According to Japanese government officials, both of the virus-related fatalities were Japanese citizens in their 80s who had been moved off the ship more than a week ago for treatment in a Japanese hospital, though the government has so far declined to release names.
The latest reports Thursday morning confirmed another 13 cases aboard the DP bringing the total to 634. The odds that individuals being released from the 2 week quarantine on Thursday and Friday might have contracted the virus, but have yet to show symptoms, remains high. The death in South Korea raised the death toll ex-China to 10.
The speed is hardly a surprise for those who have been paying attention to all of the new research, instead of dismissing it for being 'alarmist' and 'not peer reviewed'.
Finally, earlier this week, researchers published the largest study yet of the outbreak, which confirmed that COVID-19 is more contagious than SARS and MERS, leaving it on par with seasonal influenza.
Still, experts insist that the virus's fatality rate is probably around 2%, meaning that it's less deadly than SARS, but the wider spread will result in more deaths, CNN reports.
"My sense and the sense of many of my colleagues, is that the ultimate case fatality rate ... is less than 2%," Dr. Anthony Fauci, director of the National Institute for Allergy and Infectious Diseases, told CNN's Jim Sciutto on "New Day" Tuesday. "What is likely not getting counted is a large number of people who are either asymptomatic or minimally symptomatic, so the denominator of your equation is likely much much larger."
"So I would think at tops it's 2% and it likely will go down when all the counting gets done to 1% or less. That's still considerable if you look at the possibility that you're dealing with a global pandemic," he added.
Even as President Xi does everything in his power to present an image of success to the Chinese people - in his speeches, he claims the Chinese government's strict quarantines have been an unmitigated success - global experts, including the WHO, have warned that the disease will continue to spread globally, and that the end of this crisis is still far from certain.
And as new confirmed cases dropped substantially on Wednesday in Hubei, everywhere else, the rate of new infections is accelerating.
In South Korea, the number of cases soared by almost two-thirds to 104 overnight, further emphasizing our observation that the number of cases ex-China has started to accelerate notably as the curve starts to resemble an exponential progression.
One WHO health expert told a Japanese TV station on Thursday that the virus is "a moving target" making it difficult to collect information and treat people: "Nobody has ever had to deal with this situation before, this is a new virus on a ship with 4,000 people, there are no guidelines for that." He added that he suspects there was a substantial amount of transmission before it arrived in Yokohama, adding that it was "not possible" to isolate everybody individually.
The WHO senior epidemiologist was responding to claims made by another expert in infectious disease that the Japanese had failed to observer proper quarantine protocols.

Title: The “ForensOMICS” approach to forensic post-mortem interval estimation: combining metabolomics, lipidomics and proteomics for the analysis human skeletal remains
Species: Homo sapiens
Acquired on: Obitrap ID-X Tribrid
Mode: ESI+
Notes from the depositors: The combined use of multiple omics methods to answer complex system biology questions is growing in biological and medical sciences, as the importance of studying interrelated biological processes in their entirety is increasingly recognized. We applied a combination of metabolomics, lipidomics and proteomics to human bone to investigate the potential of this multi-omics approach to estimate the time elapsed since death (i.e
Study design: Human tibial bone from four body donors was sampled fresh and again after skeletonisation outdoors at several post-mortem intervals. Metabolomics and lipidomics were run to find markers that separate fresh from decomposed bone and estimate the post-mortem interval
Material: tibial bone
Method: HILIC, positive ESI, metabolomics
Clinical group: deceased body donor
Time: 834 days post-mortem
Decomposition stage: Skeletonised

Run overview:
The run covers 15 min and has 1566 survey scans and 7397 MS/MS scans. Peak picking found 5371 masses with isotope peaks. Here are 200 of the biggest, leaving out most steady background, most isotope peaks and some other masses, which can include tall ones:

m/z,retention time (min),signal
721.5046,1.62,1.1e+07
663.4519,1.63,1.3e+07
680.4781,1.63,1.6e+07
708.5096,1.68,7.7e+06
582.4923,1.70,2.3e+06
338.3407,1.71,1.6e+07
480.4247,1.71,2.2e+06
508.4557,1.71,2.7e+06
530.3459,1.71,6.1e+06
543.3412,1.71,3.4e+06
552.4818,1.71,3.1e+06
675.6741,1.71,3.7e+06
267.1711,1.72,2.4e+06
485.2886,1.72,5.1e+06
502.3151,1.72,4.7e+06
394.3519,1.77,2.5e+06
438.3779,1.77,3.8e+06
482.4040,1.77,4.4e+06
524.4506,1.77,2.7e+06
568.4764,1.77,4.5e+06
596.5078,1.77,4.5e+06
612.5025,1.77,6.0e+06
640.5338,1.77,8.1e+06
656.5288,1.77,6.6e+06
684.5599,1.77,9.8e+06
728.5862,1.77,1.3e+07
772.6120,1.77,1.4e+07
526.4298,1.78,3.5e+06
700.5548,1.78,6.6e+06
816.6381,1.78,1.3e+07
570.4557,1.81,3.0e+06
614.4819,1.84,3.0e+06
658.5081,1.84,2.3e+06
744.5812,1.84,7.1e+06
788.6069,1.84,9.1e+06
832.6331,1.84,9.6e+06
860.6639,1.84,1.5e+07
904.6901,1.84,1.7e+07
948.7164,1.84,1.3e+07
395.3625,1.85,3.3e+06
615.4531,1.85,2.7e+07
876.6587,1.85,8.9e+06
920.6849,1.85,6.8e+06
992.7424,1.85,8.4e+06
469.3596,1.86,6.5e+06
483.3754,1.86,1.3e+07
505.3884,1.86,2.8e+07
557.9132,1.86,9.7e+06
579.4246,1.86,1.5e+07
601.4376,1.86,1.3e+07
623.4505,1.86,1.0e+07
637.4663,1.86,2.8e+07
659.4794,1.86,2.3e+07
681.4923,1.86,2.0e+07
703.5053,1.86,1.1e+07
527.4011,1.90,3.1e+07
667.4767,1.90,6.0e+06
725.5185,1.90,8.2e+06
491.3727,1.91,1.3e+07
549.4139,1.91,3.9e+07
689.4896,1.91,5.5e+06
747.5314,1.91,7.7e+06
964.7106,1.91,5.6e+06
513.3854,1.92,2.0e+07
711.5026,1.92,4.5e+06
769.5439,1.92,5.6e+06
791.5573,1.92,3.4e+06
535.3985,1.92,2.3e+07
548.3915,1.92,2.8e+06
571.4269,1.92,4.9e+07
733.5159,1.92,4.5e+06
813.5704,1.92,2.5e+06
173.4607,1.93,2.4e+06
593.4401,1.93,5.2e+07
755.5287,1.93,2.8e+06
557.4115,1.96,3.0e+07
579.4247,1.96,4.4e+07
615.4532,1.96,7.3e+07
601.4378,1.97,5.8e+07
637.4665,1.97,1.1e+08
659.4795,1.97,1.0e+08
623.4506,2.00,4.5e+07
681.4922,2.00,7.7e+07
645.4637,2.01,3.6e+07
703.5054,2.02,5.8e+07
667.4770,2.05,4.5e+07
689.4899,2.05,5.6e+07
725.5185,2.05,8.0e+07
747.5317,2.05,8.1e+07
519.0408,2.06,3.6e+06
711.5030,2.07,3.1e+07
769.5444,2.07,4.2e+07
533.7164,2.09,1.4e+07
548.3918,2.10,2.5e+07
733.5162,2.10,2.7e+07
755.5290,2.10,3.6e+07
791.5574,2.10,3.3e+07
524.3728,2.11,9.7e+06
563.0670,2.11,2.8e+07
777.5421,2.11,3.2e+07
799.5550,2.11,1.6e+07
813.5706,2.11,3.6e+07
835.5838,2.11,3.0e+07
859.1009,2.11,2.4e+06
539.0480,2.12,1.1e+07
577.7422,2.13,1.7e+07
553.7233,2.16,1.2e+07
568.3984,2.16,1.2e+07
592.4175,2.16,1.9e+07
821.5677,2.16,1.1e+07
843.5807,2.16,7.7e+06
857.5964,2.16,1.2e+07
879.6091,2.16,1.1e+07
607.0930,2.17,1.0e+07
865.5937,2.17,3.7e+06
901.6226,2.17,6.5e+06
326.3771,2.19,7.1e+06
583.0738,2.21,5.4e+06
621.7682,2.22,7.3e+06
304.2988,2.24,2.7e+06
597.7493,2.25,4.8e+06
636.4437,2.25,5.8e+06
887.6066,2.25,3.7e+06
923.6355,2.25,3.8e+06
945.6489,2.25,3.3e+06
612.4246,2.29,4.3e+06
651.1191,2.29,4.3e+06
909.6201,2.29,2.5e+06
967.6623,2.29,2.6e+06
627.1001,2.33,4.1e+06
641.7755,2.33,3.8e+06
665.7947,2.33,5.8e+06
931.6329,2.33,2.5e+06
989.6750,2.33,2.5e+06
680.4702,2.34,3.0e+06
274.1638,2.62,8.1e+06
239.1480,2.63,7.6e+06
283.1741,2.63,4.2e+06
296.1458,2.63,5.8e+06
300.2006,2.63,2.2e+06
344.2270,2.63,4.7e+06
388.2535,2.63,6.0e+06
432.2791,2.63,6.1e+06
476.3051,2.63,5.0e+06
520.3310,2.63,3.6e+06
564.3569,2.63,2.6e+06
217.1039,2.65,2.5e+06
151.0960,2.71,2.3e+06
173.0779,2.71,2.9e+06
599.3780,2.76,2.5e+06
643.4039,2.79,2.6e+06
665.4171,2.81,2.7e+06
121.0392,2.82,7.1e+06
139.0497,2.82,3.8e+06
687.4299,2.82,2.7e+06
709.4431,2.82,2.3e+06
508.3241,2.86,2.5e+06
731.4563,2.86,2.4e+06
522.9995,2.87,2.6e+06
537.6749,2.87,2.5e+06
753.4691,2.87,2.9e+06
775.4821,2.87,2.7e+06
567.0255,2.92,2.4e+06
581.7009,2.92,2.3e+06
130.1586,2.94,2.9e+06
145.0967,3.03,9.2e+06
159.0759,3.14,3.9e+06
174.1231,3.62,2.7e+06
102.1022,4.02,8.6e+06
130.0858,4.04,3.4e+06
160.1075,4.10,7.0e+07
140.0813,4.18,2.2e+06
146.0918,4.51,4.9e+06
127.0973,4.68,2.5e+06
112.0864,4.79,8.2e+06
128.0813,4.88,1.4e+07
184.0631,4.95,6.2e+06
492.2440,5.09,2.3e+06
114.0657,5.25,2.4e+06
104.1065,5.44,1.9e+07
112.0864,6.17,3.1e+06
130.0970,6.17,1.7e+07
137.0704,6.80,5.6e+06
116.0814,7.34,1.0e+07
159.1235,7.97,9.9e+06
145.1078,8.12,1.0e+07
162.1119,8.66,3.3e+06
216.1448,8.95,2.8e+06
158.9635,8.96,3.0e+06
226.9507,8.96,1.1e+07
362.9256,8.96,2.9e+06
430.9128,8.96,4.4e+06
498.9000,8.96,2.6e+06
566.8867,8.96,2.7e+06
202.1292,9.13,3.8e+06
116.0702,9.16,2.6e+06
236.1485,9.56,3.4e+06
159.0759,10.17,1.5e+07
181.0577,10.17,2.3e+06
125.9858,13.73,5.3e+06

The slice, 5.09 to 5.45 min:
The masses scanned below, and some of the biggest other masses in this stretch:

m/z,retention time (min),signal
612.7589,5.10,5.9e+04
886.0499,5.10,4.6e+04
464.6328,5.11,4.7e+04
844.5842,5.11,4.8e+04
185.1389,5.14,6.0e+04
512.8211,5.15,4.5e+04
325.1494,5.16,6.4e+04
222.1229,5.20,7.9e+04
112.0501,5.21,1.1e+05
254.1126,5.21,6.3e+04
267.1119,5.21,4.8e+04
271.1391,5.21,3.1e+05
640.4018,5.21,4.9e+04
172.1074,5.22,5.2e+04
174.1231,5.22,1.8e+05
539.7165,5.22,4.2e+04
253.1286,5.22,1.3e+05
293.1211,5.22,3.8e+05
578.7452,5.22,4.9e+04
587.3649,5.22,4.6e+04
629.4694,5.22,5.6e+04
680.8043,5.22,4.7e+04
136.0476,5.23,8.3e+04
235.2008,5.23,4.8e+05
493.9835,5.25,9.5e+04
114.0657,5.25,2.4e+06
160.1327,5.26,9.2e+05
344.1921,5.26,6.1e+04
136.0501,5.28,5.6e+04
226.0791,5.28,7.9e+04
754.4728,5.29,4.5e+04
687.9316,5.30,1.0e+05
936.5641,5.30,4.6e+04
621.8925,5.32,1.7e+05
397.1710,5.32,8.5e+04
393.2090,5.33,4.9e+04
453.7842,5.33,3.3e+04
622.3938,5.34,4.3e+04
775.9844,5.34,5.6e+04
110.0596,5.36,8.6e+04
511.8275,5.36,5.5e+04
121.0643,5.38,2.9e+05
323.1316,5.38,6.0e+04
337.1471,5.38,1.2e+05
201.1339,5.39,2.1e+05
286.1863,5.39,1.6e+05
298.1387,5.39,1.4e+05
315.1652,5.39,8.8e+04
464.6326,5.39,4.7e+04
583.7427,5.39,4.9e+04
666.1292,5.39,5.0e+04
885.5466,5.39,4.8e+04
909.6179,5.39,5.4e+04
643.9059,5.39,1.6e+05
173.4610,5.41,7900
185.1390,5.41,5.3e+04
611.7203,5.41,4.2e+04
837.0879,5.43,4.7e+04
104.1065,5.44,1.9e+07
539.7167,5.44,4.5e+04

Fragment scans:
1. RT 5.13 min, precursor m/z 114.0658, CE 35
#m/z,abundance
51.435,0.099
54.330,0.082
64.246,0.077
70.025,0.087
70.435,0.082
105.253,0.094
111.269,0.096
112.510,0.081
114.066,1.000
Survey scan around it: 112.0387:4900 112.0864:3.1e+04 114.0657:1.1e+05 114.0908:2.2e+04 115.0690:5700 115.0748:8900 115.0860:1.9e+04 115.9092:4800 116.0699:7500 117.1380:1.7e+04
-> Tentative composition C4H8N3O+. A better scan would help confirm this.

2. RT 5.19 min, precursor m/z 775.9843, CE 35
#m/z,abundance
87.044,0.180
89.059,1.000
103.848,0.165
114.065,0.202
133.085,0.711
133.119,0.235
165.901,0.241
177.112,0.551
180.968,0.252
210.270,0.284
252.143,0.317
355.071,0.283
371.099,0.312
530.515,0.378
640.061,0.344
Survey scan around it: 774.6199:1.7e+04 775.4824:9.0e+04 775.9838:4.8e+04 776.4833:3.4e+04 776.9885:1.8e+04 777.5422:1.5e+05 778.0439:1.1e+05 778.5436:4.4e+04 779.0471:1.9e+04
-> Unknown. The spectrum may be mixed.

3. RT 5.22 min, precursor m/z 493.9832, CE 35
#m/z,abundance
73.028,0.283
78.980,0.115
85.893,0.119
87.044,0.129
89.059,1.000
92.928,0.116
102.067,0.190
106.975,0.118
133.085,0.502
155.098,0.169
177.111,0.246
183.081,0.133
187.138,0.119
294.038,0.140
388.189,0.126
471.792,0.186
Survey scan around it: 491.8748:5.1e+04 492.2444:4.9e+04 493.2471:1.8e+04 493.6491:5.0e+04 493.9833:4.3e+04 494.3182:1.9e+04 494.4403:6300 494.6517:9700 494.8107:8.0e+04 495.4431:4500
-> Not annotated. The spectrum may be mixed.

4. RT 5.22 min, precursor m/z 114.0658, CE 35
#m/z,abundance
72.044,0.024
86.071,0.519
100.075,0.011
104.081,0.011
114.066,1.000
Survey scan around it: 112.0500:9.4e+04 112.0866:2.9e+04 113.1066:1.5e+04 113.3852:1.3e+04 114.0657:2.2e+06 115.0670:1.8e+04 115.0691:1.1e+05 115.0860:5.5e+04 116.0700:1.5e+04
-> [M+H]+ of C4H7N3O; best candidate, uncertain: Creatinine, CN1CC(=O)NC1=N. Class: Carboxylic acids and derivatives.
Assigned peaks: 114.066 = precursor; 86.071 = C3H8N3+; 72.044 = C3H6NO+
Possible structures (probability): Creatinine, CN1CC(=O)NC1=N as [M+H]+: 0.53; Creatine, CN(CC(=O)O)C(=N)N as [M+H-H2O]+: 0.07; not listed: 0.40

Back in Korea, the mayor of Daegu, a city of 2.5 million where 10 South Koreans contracted the disease from a church service, asked residents to stay indoors. Iran also reported two infected that then died.
Experts suspect that one woman in Daegu may have infected at least 40 others by going to her Christian church, according to Yonhap. The alleged 'superspreader' is the reason for the huge jump in new cases on Thursday. Experts say the city is now facing an "unprecedented crisis" following the spike in cases.
Cases are also surging in Singapore, where Deutsche Bank confirmed that an employee in its Singapore office had contracted the virus.
Adding to its woes, Iran reported three new cases on Thursday a day after it confirmed two virus-related deaths in the city of Qoms.
Warnings about the virus's economic blowback are increasing, as Goldman said Thursday that stocks aren't completely pricing in the risks from the virus.
Meanwhile, Air France-KLM, Qantas, and the global container shipping giant Maersk became the latest companies to warn about the financial impact from the continued spread of the coronavirus.
As President Xi balances the risks to tens of thousands of lives on one hand, and keeping his promise to double the size of China's economy by 2020 on the other, it seems the leadership in Beijing are beginning to believe their own propaganda. Premier Li Keqiang, Xi's No. 2 who is in charge of the committee managing the crisis, local governments should seek to increase the rate of resumed production and work, according to China Central Television.
Put another way: Come on in, the water's fine, and if you get the virus and die, we'll cremate your body and tell your family you died of "pneumonia."
China's smartphone shipment declined 50%-60% during the 2020 Spring Festival holidays due to the coronavirus outbreak. About 60 million smartphones remain unsold.
Chinese officials are pulling out all the fiscal and monetary stops to protect China's damaged economy, and on Thursday local officials from Hubei announced a new lending scheme - a "special financing vehicle" - worth 50 billion yuan (more than $7 billion) to stabilize financing for local companies.
To be sure, the drop in new cases last night was largely caused by health officials reversing their decision to include "clinically diagnosed" patients - i.e. those who haven't yet tested positive due to a shortage of effective tests - in the case totals.
The spate of deaths rattled investors overnight, and US equity futures are pointing to a lower open on Thursday, and a rush of risk-off trading in Asia has pushed the BBG dollar index to a 4-month high following the latest piece of evidence that the coronavirus isn't simply "another flu".